The Immediate Aftermath

Ironically, the San Diego Aerospace Museum and the International Hall of Fame had been preparing to move across the park later that year into the Ford Building – in fact, invitations for construction bids for renovation were scheduled to be out before February 28th. Their current home, the two-story, Spanish-Baroque Style Electric building, was built in 1915 as an exhibit hall for the Panama Pacific International Exposition and meant to be a temporary structure just for the duration of the exposition. However, it had undergone many renovations through the years, and because of its original construction, fire insurance had been denied. Museum director Col. Owen Clarke and Hall of Fame director Col. Ed Carey, along with Museum board president, retired Navy Captain Mark Starr, and many others were behind the big move, and the fire was not going to stop their plans. “We’re going to go ahead as planned, and we’ll have our grand opening in December.”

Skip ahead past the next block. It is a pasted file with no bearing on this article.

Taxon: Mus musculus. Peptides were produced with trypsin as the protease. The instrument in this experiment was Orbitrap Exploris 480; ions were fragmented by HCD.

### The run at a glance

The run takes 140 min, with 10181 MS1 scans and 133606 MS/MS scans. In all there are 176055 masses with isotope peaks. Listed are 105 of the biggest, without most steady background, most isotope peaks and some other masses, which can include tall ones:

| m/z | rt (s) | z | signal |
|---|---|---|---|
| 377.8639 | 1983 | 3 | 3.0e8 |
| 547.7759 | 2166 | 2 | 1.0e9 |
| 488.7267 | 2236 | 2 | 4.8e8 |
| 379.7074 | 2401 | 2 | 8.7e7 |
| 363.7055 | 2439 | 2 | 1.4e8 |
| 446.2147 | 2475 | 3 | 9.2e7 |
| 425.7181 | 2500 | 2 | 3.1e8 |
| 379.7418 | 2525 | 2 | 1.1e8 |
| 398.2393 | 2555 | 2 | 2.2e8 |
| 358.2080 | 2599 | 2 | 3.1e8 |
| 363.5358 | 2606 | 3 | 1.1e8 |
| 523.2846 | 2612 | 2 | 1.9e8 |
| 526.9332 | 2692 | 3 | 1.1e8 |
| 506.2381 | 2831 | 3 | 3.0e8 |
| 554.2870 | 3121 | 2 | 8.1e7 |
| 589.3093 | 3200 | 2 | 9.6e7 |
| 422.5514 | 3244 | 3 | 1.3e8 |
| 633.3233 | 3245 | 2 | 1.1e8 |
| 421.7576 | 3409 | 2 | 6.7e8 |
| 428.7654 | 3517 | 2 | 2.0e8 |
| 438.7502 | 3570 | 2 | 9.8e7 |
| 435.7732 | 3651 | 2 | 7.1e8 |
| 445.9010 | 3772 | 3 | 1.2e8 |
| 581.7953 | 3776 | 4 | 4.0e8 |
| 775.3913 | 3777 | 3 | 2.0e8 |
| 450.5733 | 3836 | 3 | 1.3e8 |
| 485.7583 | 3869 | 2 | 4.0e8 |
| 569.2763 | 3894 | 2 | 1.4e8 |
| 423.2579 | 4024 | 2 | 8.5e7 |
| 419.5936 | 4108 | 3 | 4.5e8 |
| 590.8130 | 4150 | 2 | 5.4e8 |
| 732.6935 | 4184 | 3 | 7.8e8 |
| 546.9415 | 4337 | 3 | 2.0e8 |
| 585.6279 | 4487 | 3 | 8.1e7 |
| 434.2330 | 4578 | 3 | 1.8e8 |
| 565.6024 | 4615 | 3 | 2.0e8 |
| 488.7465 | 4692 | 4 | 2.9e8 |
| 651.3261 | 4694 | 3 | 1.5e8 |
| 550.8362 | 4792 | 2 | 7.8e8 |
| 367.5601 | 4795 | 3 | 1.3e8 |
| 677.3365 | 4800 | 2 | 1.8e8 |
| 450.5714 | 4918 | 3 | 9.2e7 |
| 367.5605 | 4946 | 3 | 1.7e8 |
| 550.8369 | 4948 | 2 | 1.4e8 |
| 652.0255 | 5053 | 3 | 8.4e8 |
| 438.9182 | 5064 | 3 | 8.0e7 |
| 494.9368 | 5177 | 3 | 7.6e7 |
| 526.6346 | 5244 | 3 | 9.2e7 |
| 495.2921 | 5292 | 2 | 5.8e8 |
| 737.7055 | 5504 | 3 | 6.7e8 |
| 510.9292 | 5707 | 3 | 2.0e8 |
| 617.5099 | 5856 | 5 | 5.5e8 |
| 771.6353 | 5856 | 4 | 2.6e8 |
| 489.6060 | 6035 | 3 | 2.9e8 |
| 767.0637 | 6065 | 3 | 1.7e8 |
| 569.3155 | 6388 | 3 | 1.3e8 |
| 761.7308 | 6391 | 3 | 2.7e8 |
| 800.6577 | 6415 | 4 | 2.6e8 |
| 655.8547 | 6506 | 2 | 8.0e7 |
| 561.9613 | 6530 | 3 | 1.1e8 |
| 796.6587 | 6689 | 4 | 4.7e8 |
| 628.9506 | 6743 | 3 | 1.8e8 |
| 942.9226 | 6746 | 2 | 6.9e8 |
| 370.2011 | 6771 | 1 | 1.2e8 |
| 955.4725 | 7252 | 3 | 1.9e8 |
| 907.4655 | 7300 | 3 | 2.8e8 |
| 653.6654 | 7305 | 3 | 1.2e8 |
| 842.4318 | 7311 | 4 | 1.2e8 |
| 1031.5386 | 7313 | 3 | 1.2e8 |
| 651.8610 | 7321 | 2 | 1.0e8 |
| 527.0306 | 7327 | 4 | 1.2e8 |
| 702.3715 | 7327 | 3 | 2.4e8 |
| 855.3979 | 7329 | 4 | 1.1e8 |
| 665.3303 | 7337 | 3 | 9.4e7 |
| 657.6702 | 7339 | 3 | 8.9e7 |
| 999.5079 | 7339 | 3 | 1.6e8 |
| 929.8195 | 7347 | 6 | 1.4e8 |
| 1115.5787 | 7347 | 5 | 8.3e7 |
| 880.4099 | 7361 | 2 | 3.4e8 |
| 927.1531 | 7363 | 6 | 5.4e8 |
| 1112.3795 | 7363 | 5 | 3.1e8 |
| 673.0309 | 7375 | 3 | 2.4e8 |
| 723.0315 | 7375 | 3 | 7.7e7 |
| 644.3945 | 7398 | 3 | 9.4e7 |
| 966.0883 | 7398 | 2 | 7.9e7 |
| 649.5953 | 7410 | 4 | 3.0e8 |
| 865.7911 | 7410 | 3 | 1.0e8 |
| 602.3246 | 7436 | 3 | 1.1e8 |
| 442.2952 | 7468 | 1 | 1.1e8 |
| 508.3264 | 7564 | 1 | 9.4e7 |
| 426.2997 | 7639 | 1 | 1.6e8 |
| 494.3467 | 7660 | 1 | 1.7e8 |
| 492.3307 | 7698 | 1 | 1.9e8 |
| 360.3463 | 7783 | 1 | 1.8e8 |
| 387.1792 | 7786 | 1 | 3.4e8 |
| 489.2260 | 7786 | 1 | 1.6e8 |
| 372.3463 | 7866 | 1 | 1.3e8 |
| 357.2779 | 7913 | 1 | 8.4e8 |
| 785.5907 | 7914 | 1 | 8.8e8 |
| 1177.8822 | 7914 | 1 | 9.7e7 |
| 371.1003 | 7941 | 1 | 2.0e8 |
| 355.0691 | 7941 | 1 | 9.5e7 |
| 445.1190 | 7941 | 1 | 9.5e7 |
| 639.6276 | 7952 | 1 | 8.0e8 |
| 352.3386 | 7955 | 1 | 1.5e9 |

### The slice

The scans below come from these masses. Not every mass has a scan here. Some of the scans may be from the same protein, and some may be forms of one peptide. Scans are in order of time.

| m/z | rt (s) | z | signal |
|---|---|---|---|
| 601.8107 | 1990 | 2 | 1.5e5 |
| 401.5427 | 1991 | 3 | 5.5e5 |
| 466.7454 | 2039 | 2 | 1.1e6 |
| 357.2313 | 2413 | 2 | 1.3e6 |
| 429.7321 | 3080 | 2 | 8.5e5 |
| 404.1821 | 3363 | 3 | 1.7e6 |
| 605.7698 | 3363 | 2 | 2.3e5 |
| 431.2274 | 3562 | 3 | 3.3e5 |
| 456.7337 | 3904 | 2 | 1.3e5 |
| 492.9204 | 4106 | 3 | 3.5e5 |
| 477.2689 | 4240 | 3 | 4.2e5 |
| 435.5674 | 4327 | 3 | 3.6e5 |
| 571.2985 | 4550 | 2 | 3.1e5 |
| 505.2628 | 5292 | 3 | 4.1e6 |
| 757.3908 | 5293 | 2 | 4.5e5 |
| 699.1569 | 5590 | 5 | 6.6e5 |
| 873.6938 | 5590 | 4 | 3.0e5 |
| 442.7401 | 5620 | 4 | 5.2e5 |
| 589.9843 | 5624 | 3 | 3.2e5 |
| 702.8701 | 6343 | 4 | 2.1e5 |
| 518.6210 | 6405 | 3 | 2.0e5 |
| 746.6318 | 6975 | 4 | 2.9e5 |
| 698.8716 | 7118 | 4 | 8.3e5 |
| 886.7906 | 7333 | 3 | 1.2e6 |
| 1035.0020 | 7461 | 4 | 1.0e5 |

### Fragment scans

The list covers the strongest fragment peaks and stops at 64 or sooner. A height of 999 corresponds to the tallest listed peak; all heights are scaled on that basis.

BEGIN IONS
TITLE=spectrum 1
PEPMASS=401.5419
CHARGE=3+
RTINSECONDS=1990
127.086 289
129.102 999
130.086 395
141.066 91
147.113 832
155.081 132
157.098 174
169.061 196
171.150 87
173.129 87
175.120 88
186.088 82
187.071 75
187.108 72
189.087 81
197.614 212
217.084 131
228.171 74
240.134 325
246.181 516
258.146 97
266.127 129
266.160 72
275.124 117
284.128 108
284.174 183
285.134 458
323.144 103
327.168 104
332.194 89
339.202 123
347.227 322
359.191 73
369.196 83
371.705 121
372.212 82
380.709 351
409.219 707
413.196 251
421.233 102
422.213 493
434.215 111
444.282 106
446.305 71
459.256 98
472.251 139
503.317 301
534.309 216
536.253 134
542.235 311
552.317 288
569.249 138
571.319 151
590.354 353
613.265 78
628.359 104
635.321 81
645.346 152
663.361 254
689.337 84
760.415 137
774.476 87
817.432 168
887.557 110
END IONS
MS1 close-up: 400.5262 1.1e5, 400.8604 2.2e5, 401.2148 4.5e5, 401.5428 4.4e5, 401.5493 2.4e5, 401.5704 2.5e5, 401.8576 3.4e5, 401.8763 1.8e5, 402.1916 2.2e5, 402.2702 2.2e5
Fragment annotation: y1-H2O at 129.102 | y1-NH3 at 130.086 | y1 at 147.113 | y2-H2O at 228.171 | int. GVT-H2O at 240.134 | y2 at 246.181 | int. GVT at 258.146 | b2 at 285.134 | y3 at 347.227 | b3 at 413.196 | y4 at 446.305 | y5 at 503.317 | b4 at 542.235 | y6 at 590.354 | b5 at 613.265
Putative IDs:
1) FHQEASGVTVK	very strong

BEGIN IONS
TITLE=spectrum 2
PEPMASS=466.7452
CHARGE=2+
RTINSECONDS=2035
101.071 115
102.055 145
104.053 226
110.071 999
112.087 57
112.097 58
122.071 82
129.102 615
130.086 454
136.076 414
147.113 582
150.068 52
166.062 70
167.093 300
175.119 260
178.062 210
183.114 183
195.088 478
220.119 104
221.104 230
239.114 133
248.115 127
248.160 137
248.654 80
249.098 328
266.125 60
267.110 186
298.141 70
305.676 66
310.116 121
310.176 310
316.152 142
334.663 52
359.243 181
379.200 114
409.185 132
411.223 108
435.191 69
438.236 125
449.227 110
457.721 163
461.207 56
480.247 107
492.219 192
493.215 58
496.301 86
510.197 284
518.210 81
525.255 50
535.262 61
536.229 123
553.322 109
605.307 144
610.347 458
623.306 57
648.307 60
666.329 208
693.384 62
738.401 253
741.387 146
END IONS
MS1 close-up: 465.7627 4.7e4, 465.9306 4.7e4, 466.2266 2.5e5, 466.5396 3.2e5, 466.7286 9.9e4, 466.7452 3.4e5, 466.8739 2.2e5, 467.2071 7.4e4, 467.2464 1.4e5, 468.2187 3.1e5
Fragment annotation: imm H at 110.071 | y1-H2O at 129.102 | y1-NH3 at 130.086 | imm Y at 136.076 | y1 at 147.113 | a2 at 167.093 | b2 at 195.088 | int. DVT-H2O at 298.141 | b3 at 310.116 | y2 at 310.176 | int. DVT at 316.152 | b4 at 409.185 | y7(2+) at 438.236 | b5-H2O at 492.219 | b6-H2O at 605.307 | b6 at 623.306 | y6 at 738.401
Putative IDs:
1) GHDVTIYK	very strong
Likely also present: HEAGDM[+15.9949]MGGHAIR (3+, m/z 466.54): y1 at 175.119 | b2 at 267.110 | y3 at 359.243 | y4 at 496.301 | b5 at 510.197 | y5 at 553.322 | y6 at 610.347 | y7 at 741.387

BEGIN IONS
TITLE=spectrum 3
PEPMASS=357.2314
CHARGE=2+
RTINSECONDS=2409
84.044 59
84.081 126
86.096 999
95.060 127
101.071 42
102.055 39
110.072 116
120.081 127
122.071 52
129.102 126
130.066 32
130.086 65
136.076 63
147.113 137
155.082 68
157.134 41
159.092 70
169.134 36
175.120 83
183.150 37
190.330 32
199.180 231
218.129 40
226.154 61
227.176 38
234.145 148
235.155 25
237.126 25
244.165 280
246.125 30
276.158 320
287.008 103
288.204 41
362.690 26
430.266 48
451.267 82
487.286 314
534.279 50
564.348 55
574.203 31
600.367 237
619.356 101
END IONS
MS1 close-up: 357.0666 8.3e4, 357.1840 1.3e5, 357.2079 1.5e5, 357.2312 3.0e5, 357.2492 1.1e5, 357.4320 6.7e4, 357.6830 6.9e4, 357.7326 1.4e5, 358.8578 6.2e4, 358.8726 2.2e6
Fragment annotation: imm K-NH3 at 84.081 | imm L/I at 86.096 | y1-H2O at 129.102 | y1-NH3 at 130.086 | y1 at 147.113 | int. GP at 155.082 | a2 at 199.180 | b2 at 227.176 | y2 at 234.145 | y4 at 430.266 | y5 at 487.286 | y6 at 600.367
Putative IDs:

The day after the fire, San Diego Mayor Pete Wilson stood in front of the black rubble and ash of the Electric Building and addressed an audience of business and industry leaders, calling for pledges of support for the task ahead. He launched a plan resulting in the formation of a Recovery Fund, known as Aer-Fund, and kicked off the efforts by hosting a luncheon and donation drive.

The smoldering rubble of the Electric Building.

Board President Dick Knoth examines the ruins with San Diego Battalion Chief John Arbaugh.

Volunteers search through the rubble for anything salvageable.

The Mitsubishi Zero the day after the fire.

The Ryan M-1, Spirit of No. Dakota, being carried away.

An exhausting ordeal for volunteers – both physically and emotionally.

San Diego Air & Space Museum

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